Editions:  Austria · Denmark · France · Germany · Italy · Norway · Spain · Sweden · Switzerland

Merkel's partners reach key five percent support

Share this article

Merkel's partners reach key five percent support
Photo: DPA
10:01 CEST+02:00
The struggling Free Democratic Party obtained the key five percent of national support for the first time since August of last year, according to a poll released Sunday. This could put the junior coalition partner back in the political game.

The Emnid poll, commissioned weekly by the Bild am Sonntag newspaper, showed the FDP gaining one point over last week's survey and reaching five percent - the hurdle needed by parties to get parliamentary representation.

The poll, from the respected opinion research institute, is good news for the FDP as it comes just one week before key state elections in Schleswig Holstein and two weeks before similar elections in North Rhine-Westphalia.

Under German law, parties who do not obtain a minimum of five percent of the vote are not allowed to send representatives to parliament.

The poll also showed a one-point gain for Chancellor Angela Merkel's Christian Democratic Union party, with the CDU reaching 35 percent this week. Rumours have been flying that Merkel was preparing to ditch the FDP as governing partners if they fail to clear the five percent hurdle at the state elections.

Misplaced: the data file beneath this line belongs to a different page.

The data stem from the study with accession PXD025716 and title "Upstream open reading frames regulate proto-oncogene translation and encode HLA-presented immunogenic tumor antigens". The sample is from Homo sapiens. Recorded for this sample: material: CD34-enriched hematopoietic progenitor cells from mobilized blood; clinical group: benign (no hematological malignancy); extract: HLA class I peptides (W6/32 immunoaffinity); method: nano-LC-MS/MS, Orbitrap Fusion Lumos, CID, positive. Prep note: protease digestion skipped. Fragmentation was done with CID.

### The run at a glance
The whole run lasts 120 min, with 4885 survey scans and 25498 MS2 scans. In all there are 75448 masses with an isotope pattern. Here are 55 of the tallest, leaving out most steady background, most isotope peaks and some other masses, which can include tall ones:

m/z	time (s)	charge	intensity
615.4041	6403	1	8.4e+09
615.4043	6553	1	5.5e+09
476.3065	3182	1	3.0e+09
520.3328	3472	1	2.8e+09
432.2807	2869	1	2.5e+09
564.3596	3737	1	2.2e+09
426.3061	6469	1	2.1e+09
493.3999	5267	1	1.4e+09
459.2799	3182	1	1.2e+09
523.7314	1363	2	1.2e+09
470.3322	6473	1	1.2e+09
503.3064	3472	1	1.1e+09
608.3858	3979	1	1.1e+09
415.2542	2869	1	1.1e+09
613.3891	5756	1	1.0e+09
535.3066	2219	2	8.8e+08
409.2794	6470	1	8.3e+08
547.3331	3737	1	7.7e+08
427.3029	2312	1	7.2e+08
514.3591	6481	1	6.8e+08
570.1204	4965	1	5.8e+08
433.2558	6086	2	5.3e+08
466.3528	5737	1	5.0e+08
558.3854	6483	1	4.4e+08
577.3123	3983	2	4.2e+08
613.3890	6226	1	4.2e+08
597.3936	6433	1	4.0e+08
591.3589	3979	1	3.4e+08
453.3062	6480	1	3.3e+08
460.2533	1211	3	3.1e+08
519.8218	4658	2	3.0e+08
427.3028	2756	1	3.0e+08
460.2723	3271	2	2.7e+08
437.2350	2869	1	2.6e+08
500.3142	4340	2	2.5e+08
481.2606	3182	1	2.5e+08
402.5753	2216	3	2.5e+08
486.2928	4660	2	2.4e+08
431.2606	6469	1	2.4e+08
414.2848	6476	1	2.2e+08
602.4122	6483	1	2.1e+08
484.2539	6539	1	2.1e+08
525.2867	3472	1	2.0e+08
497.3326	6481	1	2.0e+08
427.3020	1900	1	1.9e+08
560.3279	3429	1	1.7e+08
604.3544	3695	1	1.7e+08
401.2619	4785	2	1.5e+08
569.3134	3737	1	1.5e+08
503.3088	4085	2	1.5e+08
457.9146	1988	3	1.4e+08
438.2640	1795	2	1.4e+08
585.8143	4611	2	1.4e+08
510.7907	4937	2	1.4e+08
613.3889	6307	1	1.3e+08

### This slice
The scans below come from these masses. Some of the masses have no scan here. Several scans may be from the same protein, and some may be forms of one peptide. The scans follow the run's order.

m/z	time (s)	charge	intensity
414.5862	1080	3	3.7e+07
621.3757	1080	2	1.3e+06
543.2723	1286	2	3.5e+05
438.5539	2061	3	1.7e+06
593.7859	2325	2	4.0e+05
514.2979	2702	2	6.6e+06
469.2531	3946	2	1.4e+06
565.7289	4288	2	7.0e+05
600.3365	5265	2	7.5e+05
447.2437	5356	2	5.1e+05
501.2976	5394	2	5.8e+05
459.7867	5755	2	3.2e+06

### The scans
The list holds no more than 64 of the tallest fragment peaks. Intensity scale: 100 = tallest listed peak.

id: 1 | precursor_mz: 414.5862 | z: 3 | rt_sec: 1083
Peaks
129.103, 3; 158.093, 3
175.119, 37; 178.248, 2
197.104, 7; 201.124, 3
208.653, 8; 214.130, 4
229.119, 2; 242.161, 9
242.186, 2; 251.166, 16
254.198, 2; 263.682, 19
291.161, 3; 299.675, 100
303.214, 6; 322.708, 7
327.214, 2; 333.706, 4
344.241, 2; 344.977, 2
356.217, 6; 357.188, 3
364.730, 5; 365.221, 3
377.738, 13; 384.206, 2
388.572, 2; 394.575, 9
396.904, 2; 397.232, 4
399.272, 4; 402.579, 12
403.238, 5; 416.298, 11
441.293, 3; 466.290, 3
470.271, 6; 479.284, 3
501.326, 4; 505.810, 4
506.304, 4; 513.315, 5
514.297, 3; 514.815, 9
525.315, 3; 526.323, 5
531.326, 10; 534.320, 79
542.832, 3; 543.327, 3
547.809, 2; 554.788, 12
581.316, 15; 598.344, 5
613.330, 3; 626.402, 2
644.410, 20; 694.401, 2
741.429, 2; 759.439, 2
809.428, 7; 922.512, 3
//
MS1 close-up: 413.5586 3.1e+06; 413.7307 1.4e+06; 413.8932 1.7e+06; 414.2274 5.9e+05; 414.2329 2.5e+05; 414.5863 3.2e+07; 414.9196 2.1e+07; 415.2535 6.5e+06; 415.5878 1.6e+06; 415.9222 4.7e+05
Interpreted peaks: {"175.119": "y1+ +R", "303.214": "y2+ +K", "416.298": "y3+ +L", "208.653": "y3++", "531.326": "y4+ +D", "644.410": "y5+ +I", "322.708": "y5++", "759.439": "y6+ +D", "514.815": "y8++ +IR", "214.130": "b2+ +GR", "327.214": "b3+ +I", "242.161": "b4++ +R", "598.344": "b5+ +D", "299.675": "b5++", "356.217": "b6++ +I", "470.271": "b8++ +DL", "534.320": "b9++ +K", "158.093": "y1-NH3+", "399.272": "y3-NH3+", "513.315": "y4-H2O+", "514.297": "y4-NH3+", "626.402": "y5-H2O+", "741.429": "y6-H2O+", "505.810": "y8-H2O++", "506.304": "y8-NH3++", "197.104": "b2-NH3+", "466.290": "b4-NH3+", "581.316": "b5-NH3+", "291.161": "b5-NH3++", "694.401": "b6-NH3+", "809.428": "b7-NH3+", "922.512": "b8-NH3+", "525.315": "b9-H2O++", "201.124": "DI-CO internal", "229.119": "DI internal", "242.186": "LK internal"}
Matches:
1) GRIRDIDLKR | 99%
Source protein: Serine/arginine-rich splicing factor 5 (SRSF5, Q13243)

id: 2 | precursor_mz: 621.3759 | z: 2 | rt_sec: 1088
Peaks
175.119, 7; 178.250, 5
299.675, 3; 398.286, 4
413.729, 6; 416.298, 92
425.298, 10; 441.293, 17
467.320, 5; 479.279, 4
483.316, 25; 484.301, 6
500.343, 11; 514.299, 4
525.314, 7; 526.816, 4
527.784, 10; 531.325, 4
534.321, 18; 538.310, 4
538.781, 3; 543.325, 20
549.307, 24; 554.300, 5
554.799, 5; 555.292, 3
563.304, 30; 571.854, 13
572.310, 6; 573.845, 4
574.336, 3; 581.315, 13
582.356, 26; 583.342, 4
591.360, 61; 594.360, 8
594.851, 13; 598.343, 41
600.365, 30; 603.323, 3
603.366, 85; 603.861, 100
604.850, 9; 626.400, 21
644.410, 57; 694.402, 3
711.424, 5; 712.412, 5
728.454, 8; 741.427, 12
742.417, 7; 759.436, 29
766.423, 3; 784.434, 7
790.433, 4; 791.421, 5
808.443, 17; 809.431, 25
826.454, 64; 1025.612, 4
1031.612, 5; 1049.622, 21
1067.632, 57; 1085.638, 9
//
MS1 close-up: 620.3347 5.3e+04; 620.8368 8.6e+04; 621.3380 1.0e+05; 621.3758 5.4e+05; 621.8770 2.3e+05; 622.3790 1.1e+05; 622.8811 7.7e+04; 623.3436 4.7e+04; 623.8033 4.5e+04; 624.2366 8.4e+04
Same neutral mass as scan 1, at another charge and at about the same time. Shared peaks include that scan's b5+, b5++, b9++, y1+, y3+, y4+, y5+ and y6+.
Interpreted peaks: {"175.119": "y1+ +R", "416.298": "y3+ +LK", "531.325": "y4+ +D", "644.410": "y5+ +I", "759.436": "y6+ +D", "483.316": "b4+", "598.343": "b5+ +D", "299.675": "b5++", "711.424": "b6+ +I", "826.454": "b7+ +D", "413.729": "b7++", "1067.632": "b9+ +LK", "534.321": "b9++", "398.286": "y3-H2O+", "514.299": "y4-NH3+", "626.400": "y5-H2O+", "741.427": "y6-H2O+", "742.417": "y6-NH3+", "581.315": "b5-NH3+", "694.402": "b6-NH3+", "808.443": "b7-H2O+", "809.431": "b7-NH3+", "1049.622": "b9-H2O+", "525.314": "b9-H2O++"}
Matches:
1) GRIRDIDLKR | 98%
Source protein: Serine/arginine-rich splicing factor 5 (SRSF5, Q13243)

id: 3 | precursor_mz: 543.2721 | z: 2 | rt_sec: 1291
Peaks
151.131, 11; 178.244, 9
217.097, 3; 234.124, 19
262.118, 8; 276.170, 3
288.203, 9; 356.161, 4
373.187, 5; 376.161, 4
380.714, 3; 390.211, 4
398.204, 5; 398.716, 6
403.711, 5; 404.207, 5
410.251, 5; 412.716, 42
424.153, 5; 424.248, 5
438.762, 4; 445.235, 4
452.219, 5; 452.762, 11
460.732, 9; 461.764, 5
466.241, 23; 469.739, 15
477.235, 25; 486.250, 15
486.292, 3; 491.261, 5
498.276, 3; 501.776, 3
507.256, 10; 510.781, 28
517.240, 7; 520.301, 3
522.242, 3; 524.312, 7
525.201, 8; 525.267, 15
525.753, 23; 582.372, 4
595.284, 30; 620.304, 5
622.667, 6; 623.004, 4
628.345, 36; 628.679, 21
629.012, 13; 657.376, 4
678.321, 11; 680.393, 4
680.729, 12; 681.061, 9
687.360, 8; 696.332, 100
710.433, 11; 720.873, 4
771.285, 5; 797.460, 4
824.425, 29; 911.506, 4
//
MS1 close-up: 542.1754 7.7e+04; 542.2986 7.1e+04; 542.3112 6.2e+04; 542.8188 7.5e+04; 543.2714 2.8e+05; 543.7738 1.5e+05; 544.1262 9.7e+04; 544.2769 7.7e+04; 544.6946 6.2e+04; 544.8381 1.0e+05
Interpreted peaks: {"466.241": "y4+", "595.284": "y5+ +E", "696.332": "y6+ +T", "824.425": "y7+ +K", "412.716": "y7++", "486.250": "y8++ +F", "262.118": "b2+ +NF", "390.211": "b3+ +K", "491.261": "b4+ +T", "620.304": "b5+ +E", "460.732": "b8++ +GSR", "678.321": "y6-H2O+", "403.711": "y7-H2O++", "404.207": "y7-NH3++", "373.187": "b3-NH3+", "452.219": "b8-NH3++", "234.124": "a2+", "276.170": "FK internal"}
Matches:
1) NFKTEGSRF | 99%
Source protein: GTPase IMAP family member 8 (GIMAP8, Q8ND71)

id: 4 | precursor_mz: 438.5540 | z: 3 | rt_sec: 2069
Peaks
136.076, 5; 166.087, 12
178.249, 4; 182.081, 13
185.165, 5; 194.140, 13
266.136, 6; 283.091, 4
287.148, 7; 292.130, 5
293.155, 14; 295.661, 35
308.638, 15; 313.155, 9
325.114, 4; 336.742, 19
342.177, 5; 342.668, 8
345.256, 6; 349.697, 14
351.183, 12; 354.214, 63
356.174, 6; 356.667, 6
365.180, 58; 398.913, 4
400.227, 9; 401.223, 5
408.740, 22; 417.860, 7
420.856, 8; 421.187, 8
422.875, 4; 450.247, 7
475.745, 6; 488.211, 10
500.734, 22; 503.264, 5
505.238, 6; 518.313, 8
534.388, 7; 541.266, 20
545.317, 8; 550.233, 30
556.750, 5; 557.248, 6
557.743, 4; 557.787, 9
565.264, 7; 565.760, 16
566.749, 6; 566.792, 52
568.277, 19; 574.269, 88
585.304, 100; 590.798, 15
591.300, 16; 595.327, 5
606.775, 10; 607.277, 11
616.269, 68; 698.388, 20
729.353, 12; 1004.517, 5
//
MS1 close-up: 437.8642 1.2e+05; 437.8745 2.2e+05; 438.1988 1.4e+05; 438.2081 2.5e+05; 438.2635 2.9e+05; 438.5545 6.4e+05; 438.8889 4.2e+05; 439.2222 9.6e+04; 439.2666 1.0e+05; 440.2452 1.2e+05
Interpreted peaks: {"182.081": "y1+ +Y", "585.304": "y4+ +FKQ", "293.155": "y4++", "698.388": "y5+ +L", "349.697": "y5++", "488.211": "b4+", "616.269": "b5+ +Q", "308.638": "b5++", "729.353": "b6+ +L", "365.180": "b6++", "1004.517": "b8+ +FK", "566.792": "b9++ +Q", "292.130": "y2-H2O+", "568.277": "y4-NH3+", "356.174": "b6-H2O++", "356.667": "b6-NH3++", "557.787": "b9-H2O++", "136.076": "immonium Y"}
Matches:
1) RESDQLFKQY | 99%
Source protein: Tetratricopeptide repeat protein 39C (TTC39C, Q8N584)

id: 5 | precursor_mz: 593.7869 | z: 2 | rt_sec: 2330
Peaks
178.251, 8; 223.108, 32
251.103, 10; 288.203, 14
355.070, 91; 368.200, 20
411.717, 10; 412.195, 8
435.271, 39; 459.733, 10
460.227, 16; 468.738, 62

Both the Social Democratic Party and the Pirate party lost one point, with the SPD now at 26 percent and the Pirates at 11 percent. The Greens and the Left party stayed the same as the previous week, with 13 percent and seven percent respectively. Other parties accumulated a total of three percent.

DAPD/The Local/mw

Get notified about breaking news on The Local

Share this article

The Local is not responsible for content posted by users.
Become a Member or sign-in to leave a comment.

From our sponsors

Change the world with a master's degree from Sweden's Linköping University

Master's students at world-leading Linköping University (LiU) aren't there simply to study. They solve real-world problems alongside experts in fields that can create a better tomorrow. Do you have what it takes to join them?

Advertisement